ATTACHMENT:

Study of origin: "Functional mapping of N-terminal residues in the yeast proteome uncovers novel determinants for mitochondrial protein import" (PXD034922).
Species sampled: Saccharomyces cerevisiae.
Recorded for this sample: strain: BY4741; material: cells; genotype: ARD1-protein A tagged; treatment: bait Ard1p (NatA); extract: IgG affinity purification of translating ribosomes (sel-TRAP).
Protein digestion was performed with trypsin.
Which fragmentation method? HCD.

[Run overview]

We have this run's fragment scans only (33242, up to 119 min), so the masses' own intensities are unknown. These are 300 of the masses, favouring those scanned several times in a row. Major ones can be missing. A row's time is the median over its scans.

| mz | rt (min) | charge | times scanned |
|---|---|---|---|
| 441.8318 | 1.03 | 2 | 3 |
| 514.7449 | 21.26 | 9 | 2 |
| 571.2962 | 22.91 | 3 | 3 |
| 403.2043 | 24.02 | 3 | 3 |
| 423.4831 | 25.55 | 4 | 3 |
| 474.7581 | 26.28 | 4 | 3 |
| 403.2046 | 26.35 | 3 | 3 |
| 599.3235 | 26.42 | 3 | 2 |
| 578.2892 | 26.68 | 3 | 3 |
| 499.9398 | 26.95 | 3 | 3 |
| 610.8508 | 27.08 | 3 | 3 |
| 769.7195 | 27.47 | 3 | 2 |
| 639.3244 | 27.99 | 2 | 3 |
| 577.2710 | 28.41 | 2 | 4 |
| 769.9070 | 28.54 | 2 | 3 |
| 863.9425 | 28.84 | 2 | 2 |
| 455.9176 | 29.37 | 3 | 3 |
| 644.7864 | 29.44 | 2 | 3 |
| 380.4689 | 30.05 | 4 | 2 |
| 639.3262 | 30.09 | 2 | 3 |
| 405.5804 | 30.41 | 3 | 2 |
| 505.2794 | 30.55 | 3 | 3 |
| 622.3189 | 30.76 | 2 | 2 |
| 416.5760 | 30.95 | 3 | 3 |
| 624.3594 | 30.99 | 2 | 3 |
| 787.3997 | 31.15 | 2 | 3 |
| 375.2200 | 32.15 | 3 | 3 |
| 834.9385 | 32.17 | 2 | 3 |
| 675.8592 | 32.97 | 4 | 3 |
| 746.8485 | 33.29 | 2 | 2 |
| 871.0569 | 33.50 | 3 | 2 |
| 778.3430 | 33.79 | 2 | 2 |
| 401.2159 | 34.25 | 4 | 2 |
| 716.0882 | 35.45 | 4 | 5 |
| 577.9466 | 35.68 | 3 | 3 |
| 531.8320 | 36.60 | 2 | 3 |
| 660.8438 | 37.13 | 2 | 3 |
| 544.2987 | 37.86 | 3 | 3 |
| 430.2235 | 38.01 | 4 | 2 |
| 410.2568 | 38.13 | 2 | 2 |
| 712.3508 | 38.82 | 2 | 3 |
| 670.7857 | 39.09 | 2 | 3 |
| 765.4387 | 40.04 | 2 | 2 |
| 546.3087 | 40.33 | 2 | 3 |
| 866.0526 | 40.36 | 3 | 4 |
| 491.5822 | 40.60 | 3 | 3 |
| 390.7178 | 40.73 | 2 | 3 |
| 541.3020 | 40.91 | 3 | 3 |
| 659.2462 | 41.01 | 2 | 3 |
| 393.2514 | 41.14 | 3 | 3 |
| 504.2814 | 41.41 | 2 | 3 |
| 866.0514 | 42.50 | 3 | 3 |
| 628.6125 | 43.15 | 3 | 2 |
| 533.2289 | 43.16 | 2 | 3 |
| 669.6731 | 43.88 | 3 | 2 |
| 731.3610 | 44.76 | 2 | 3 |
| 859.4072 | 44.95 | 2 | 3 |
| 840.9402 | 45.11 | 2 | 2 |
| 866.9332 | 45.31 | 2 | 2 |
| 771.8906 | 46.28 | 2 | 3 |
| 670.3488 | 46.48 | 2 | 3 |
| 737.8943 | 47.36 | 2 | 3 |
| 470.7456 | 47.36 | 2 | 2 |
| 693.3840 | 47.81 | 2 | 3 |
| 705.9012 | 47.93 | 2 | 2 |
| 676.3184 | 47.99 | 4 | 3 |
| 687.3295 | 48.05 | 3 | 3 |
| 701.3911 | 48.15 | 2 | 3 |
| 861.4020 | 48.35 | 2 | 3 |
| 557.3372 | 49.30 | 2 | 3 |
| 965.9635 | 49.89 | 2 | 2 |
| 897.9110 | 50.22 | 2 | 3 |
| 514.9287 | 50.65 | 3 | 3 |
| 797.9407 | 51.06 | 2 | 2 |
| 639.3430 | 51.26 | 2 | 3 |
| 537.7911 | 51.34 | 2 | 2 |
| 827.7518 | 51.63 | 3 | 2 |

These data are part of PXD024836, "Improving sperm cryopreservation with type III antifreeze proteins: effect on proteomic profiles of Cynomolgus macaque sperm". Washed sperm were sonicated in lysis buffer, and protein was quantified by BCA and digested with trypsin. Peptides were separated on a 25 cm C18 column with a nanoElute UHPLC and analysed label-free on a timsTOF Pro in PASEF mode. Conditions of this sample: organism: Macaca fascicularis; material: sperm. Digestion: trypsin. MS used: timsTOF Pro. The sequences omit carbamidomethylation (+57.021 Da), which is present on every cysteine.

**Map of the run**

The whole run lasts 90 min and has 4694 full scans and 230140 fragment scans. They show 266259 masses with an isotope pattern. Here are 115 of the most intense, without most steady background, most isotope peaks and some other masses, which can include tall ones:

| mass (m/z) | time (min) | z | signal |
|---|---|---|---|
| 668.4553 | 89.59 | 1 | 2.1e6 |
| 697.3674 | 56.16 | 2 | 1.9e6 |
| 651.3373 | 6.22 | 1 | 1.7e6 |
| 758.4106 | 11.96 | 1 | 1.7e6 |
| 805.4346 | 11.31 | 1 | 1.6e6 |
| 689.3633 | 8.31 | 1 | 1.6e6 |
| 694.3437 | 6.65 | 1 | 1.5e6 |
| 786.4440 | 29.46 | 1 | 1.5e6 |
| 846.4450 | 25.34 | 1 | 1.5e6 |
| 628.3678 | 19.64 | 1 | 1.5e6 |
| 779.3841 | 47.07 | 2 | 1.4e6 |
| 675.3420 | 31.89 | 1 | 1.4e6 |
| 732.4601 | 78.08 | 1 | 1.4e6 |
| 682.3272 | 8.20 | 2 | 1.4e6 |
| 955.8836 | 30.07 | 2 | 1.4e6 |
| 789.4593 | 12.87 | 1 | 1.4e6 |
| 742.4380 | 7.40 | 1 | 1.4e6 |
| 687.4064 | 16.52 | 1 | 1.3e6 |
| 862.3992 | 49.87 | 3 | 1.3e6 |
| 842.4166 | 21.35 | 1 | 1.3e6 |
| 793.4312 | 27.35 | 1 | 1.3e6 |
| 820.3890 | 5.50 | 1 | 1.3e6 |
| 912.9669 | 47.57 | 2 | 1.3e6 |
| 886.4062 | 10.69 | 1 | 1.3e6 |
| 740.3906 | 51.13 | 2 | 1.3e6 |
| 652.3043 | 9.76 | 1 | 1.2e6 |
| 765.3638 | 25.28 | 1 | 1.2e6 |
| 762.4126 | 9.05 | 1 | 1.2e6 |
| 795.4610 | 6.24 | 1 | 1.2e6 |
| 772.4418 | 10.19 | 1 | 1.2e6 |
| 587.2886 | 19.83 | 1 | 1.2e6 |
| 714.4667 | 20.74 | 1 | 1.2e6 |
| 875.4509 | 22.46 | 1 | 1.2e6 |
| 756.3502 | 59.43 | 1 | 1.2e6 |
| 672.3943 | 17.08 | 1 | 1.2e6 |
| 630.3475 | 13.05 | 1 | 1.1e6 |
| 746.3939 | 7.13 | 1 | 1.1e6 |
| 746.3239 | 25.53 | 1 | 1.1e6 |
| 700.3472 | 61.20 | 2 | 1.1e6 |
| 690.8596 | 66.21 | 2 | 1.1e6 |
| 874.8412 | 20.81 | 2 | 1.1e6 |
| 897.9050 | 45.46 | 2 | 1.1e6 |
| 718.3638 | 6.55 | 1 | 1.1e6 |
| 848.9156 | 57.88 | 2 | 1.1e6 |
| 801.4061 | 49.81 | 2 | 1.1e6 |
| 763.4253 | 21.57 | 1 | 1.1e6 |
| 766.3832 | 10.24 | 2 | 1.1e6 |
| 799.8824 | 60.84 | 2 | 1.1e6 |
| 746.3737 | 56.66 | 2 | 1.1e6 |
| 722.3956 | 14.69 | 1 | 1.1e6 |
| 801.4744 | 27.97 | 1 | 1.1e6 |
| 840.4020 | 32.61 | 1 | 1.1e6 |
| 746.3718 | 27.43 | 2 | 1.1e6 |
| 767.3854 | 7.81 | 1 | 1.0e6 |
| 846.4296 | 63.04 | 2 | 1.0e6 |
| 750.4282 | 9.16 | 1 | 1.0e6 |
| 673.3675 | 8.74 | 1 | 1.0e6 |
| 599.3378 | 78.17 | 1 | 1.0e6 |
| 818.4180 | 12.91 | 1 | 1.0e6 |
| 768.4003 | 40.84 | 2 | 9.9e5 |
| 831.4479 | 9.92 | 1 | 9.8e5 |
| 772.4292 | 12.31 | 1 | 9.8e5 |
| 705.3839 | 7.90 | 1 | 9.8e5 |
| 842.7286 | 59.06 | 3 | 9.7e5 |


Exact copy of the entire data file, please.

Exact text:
Study of origin: "Functional mapping of N-terminal residues in the yeast proteome uncovers novel determinants for mitochondrial protein import" (PXD034922).
Species sampled: Saccharomyces cerevisiae.
Recorded for this sample: strain: BY4741; material: cells; genotype: ARD1-protein A tagged; treatment: bait Ard1p (NatA); extract: IgG affinity purification of translating ribosomes (sel-TRAP).
Protein digestion was performed with trypsin.
Which fragmentation method? HCD.

[Run overview]

We have this run's fragment scans only (33242, up to 119 min), so the masses' own intensities are unknown. These are 300 of the masses, favouring those scanned several times in a row. Major ones can be missing. A row's time is the median over its scans.

| mz | rt (min) | charge | times scanned |
|---|---|---|---|
| 441.8318 | 1.03 | 2 | 3 |
| 514.7449 | 21.26 | 9 | 2 |
| 571.2962 | 22.91 | 3 | 3 |
| 403.2043 | 24.02 | 3 | 3 |
| 423.4831 | 25.55 | 4 | 3 |
| 474.7581 | 26.28 | 4 | 3 |
| 403.2046 | 26.35 | 3 | 3 |
| 599.3235 | 26.42 | 3 | 2 |
| 578.2892 | 26.68 | 3 | 3 |
| 499.9398 | 26.95 | 3 | 3 |
| 610.8508 | 27.08 | 3 | 3 |
| 769.7195 | 27.47 | 3 | 2 |
| 639.3244 | 27.99 | 2 | 3 |
| 577.2710 | 28.41 | 2 | 4 |
| 769.9070 | 28.54 | 2 | 3 |
| 863.9425 | 28.84 | 2 | 2 |
| 455.9176 | 29.37 | 3 | 3 |
| 644.7864 | 29.44 | 2 | 3 |
| 380.4689 | 30.05 | 4 | 2 |
| 639.3262 | 30.09 | 2 | 3 |
| 405.5804 | 30.41 | 3 | 2 |
| 505.2794 | 30.55 | 3 | 3 |
| 622.3189 | 30.76 | 2 | 2 |
| 416.5760 | 30.95 | 3 | 3 |
| 624.3594 | 30.99 | 2 | 3 |
| 787.3997 | 31.15 | 2 | 3 |
| 375.2200 | 32.15 | 3 | 3 |
| 834.9385 | 32.17 | 2 | 3 |
| 675.8592 | 32.97 | 4 | 3 |
| 746.8485 | 33.29 | 2 | 2 |
| 871.0569 | 33.50 | 3 | 2 |
| 778.3430 | 33.79 | 2 | 2 |
| 401.2159 | 34.25 | 4 | 2 |
| 716.0882 | 35.45 | 4 | 5 |
| 577.9466 | 35.68 | 3 | 3 |
| 531.8320 | 36.60 | 2 | 3 |
| 660.8438 | 37.13 | 2 | 3 |
| 544.2987 | 37.86 | 3 | 3 |
| 430.2235 | 38.01 | 4 | 2 |
| 410.2568 | 38.13 | 2 | 2 |
| 712.3508 | 38.82 | 2 | 3 |
| 670.7857 | 39.09 | 2 | 3 |
| 765.4387 | 40.04 | 2 | 2 |
| 546.3087 | 40.33 | 2 | 3 |
| 866.0526 | 40.36 | 3 | 4 |
| 491.5822 | 40.60 | 3 | 3 |
| 390.7178 | 40.73 | 2 | 3 |
| 541.3020 | 40.91 | 3 | 3 |
| 659.2462 | 41.01 | 2 | 3 |
| 393.2514 | 41.14 | 3 | 3 |
| 504.2814 | 41.41 | 2 | 3 |
| 866.0514 | 42.50 | 3 | 3 |
| 628.6125 | 43.15 | 3 | 2 |
| 533.2289 | 43.16 | 2 | 3 |
| 669.6731 | 43.88 | 3 | 2 |
| 731.3610 | 44.76 | 2 | 3 |
| 859.4072 | 44.95 | 2 | 3 |
| 840.9402 | 45.11 | 2 | 2 |
| 866.9332 | 45.31 | 2 | 2 |
| 771.8906 | 46.28 | 2 | 3 |
| 670.3488 | 46.48 | 2 | 3 |
| 737.8943 | 47.36 | 2 | 3 |
| 470.7456 | 47.36 | 2 | 2 |
| 693.3840 | 47.81 | 2 | 3 |
| 705.9012 | 47.93 | 2 | 2 |
| 676.3184 | 47.99 | 4 | 3 |
| 687.3295 | 48.05 | 3 | 3 |
| 701.3911 | 48.15 | 2 | 3 |
| 861.4020 | 48.35 | 2 | 3 |
| 557.3372 | 49.30 | 2 | 3 |
| 965.9635 | 49.89 | 2 | 2 |
| 897.9110 | 50.22 | 2 | 3 |
| 514.9287 | 50.65 | 3 | 3 |
| 797.9407 | 51.06 | 2 | 2 |
| 639.3430 | 51.26 | 2 | 3 |
| 537.7911 | 51.34 | 2 | 2 |
| 827.7518 | 51.63 | 3 | 2 |

These data are part of PXD024836, "Improving sperm cryopreservation with type III antifreeze proteins: effect on proteomic profiles of Cynomolgus macaque sperm". Washed sperm were sonicated in lysis buffer, and protein was quantified by BCA and digested with trypsin. Peptides were separated on a 25 cm C18 column with a nanoElute UHPLC and analysed label-free on a timsTOF Pro in PASEF mode. Conditions of this sample: organism: Macaca fascicularis; material: sperm. Digestion: trypsin. MS used: timsTOF Pro. The sequences omit carbamidomethylation (+57.021 Da), which is present on every cysteine.

**Map of the run**

The whole run lasts 90 min and has 4694 full scans and 230140 fragment scans. They show 266259 masses with an isotope pattern. Here are 115 of the most intense, without most steady background, most isotope peaks and some other masses, which can include tall ones:

| mass (m/z) | time (min) | z | signal |
|---|---|---|---|
| 668.4553 | 89.59 | 1 | 2.1e6 |
| 697.3674 | 56.16 | 2 | 1.9e6 |
| 651.3373 | 6.22 | 1 | 1.7e6 |
| 758.4106 | 11.96 | 1 | 1.7e6 |
| 805.4346 | 11.31 | 1 | 1.6e6 |
| 689.3633 | 8.31 | 1 | 1.6e6 |
| 694.3437 | 6.65 | 1 | 1.5e6 |
| 786.4440 | 29.46 | 1 | 1.5e6 |
| 846.4450 | 25.34 | 1 | 1.5e6 |
| 628.3678 | 19.64 | 1 | 1.5e6 |
| 779.3841 | 47.07 | 2 | 1.4e6 |
| 675.3420 | 31.89 | 1 | 1.4e6 |
| 732.4601 | 78.08 | 1 | 1.4e6 |
| 682.3272 | 8.20 | 2 | 1.4e6 |
| 955.8836 | 30.07 | 2 | 1.4e6 |
| 789.4593 | 12.87 | 1 | 1.4e6 |
| 742.4380 | 7.40 | 1 | 1.4e6 |
| 687.4064 | 16.52 | 1 | 1.3e6 |
| 862.3992 | 49.87 | 3 | 1.3e6 |
| 842.4166 | 21.35 | 1 | 1.3e6 |
| 793.4312 | 27.35 | 1 | 1.3e6 |
| 820.3890 | 5.50 | 1 | 1.3e6 |
| 912.9669 | 47.57 | 2 | 1.3e6 |
| 886.4062 | 10.69 | 1 | 1.3e6 |
| 740.3906 | 51.13 | 2 | 1.3e6 |
| 652.3043 | 9.76 | 1 | 1.2e6 |
| 765.3638 | 25.28 | 1 | 1.2e6 |
| 762.4126 | 9.05 | 1 | 1.2e6 |
| 795.4610 | 6.24 | 1 | 1.2e6 |
| 772.4418 | 10.19 | 1 | 1.2e6 |
| 587.2886 | 19.83 | 1 | 1.2e6 |
| 714.4667 | 20.74 | 1 | 1.2e6 |
| 875.4509 | 22.46 | 1 | 1.2e6 |
| 756.3502 | 59.43 | 1 | 1.2e6 |
| 672.3943 | 17.08 | 1 | 1.2e6 |
| 630.3475 | 13.05 | 1 | 1.1e6 |
| 746.3939 | 7.13 | 1 | 1.1e6 |
| 746.3239 | 25.53 | 1 | 1.1e6 |
| 700.3472 | 61.20 | 2 | 1.1e6 |
| 690.8596 | 66.21 | 2 | 1.1e6 |
| 874.8412 | 20.81 | 2 | 1.1e6 |
| 897.9050 | 45.46 | 2 | 1.1e6 |
| 718.3638 | 6.55 | 1 | 1.1e6 |
| 848.9156 | 57.88 | 2 | 1.1e6 |
| 801.4061 | 49.81 | 2 | 1.1e6 |
| 763.4253 | 21.57 | 1 | 1.1e6 |
| 766.3832 | 10.24 | 2 | 1.1e6 |
| 799.8824 | 60.84 | 2 | 1.1e6 |
| 746.3737 | 56.66 | 2 | 1.1e6 |
| 722.3956 | 14.69 | 1 | 1.1e6 |
| 801.4744 | 27.97 | 1 | 1.1e6 |
| 840.4020 | 32.61 | 1 | 1.1e6 |
| 746.3718 | 27.43 | 2 | 1.1e6 |
| 767.3854 | 7.81 | 1 | 1.0e6 |
| 846.4296 | 63.04 | 2 | 1.0e6 |
| 750.4282 | 9.16 | 1 | 1.0e6 |
| 673.3675 | 8.74 | 1 | 1.0e6 |
| 599.3378 | 78.17 | 1 | 1.0e6 |
| 818.4180 | 12.91 | 1 | 1.0e6 |
| 768.4003 | 40.84 | 2 | 9.9e5 |
| 831.4479 | 9.92 | 1 | 9.8e5 |
| 772.4292 | 12.31 | 1 | 9.8e5 |
| 705.3839 | 7.90 | 1 | 9.8e5 |
| 842.7286 | 59.06 | 3 | 9.7e5 |